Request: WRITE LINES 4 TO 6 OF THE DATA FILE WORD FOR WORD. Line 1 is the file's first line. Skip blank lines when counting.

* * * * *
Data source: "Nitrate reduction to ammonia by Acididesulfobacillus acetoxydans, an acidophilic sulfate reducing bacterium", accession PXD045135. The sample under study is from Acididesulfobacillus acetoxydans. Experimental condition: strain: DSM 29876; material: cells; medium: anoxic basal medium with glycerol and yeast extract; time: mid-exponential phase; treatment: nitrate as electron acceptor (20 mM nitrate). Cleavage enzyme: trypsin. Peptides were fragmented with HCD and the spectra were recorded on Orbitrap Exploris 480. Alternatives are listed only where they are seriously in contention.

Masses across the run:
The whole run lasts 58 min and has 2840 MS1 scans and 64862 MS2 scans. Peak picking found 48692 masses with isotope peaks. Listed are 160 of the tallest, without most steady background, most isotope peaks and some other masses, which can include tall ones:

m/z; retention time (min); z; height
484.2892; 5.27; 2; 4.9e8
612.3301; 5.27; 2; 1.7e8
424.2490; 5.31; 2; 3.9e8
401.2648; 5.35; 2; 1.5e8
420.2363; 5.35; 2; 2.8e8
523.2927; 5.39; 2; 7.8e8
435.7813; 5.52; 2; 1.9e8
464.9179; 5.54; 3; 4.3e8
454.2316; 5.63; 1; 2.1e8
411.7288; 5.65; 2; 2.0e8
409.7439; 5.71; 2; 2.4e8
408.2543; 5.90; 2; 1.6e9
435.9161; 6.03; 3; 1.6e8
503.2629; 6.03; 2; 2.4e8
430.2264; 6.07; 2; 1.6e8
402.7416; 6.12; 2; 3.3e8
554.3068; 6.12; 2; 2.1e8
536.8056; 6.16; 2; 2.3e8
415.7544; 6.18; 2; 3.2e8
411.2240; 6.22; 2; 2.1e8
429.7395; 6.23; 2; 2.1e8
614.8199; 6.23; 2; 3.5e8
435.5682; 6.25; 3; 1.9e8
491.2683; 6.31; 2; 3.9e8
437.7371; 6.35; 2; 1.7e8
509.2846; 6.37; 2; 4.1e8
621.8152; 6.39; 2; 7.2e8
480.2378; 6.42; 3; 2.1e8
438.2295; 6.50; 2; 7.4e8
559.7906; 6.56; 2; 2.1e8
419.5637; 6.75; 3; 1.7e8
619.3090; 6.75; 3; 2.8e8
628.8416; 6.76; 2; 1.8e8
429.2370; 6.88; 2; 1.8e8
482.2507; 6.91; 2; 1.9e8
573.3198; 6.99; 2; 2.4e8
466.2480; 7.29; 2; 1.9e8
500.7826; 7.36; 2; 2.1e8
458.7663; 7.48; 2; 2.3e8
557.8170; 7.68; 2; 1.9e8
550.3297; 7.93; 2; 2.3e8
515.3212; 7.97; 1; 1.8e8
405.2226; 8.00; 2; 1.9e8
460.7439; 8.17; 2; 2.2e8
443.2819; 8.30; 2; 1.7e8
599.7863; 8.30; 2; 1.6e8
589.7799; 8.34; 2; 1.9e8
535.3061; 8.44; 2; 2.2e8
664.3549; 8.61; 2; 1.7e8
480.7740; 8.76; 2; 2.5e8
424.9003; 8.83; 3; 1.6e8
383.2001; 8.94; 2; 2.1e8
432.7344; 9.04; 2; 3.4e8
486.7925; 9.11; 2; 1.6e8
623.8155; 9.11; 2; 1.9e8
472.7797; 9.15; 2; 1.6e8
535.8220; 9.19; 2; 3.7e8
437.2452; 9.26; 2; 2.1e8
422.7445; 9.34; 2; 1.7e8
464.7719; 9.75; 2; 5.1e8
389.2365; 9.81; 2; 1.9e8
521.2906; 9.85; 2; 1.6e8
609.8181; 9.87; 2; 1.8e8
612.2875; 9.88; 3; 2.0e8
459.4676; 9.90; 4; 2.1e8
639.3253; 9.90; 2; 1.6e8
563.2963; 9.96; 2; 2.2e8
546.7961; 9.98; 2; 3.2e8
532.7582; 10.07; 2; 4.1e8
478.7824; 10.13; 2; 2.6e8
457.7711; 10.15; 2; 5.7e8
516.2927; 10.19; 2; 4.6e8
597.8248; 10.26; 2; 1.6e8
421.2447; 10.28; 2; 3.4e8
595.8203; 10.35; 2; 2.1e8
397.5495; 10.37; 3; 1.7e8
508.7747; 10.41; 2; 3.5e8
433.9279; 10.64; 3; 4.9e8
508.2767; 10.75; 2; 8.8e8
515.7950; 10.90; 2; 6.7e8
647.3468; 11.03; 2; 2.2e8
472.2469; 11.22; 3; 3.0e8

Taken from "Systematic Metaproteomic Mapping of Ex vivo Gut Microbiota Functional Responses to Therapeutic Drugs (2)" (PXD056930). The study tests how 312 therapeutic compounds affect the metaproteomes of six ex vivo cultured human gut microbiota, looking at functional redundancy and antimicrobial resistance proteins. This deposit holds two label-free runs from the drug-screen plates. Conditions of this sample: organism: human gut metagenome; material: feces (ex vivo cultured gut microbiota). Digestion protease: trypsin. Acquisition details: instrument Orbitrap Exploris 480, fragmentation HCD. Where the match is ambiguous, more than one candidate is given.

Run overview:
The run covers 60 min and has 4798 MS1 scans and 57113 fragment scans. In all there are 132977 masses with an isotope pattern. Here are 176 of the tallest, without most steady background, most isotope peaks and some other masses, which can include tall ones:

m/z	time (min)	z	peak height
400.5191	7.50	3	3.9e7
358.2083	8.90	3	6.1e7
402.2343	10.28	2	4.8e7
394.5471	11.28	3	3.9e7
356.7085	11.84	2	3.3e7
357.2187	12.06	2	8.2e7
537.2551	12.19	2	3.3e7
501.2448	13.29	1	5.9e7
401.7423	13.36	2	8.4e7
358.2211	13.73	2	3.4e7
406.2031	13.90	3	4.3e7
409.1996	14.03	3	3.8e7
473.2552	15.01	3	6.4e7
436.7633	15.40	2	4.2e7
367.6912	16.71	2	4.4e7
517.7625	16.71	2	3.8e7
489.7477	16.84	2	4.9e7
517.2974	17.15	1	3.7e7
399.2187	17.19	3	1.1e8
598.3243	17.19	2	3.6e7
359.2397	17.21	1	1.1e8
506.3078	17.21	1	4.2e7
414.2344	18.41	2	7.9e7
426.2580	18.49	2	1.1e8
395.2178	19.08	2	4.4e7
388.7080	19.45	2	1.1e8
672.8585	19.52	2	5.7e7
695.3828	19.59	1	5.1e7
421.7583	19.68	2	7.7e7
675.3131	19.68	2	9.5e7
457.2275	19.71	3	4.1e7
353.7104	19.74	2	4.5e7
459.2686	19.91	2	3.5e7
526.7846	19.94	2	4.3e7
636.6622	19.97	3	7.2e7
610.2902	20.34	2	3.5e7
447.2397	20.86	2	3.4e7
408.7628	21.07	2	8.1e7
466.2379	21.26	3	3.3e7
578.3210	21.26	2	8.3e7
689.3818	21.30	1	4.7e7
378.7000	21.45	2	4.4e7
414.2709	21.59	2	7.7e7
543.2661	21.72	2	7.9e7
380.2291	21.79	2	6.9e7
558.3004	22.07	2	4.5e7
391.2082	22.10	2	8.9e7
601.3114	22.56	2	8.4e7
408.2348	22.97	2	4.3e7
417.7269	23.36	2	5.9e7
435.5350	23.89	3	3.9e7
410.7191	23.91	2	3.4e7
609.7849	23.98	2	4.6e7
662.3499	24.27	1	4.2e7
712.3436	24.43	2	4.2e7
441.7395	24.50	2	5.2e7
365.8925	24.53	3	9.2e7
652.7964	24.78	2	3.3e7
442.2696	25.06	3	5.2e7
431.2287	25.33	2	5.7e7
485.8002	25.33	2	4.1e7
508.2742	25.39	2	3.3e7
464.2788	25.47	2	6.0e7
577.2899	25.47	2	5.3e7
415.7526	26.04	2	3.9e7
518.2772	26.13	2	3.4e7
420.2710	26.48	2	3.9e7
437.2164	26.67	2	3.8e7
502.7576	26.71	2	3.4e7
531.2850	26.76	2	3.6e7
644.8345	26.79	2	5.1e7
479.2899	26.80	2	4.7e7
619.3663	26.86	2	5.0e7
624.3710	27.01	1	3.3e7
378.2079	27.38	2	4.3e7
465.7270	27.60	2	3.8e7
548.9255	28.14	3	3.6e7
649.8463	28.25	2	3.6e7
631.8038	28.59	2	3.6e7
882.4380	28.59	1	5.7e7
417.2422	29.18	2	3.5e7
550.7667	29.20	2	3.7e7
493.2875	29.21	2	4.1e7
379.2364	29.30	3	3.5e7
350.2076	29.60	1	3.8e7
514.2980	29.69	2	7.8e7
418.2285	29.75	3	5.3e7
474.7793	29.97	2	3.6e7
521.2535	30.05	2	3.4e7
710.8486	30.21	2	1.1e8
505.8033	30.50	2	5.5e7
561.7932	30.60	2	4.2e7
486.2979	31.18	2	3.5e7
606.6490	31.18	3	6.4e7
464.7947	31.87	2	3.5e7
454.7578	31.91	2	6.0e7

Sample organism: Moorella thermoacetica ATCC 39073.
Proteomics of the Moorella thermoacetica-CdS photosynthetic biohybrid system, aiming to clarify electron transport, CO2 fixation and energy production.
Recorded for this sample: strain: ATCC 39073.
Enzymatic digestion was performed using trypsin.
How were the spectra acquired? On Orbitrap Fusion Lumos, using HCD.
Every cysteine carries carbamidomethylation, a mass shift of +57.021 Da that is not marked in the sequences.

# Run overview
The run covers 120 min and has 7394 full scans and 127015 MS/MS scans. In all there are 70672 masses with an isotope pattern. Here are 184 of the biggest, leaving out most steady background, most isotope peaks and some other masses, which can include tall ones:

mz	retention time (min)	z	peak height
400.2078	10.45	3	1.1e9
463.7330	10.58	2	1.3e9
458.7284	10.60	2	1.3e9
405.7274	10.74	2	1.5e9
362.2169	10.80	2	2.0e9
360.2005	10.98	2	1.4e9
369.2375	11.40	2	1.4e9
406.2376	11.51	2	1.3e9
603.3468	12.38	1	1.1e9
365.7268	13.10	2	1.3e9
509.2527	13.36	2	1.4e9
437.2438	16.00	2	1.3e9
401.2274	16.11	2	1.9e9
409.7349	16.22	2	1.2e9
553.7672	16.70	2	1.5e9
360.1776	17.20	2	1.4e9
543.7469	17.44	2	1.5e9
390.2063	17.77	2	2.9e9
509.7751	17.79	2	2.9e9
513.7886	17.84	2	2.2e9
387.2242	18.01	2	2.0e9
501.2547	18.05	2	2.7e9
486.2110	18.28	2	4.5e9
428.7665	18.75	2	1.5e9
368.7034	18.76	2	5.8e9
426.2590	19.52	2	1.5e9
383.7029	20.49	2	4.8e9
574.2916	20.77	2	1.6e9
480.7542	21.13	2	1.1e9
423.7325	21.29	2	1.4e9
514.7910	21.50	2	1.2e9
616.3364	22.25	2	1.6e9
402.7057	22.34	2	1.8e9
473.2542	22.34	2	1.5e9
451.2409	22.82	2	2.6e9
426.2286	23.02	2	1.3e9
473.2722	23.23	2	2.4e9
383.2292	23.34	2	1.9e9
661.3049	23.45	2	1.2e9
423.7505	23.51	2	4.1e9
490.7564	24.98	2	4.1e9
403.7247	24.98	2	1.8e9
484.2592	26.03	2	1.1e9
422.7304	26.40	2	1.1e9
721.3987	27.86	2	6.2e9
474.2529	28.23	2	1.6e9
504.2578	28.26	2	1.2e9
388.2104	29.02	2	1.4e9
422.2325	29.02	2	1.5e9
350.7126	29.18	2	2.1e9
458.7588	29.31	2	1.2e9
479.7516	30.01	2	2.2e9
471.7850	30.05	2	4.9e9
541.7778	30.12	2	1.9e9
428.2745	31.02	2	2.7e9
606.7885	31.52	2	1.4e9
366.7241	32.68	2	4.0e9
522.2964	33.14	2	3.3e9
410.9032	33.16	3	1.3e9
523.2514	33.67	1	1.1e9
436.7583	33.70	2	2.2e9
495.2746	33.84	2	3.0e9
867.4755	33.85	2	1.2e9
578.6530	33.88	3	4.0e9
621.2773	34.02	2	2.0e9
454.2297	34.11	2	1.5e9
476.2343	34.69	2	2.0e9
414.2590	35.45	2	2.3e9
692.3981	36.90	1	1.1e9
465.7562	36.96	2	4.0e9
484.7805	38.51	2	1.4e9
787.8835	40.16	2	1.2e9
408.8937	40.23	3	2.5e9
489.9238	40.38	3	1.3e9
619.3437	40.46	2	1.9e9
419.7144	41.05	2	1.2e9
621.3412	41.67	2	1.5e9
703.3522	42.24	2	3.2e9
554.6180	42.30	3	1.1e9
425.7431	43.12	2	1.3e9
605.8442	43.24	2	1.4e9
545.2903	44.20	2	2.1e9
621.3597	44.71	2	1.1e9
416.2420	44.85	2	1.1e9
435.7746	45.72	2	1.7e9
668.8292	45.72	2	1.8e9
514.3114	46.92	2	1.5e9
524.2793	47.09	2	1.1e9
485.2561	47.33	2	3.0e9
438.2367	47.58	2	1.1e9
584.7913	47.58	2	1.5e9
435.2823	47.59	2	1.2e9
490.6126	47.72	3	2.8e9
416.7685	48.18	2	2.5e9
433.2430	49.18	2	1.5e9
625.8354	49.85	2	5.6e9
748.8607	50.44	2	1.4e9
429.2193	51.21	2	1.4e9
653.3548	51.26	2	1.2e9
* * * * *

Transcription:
m/z; retention time (min); z; height
484.2892; 5.27; 2; 4.9e8
612.3301; 5.27; 2; 1.7e8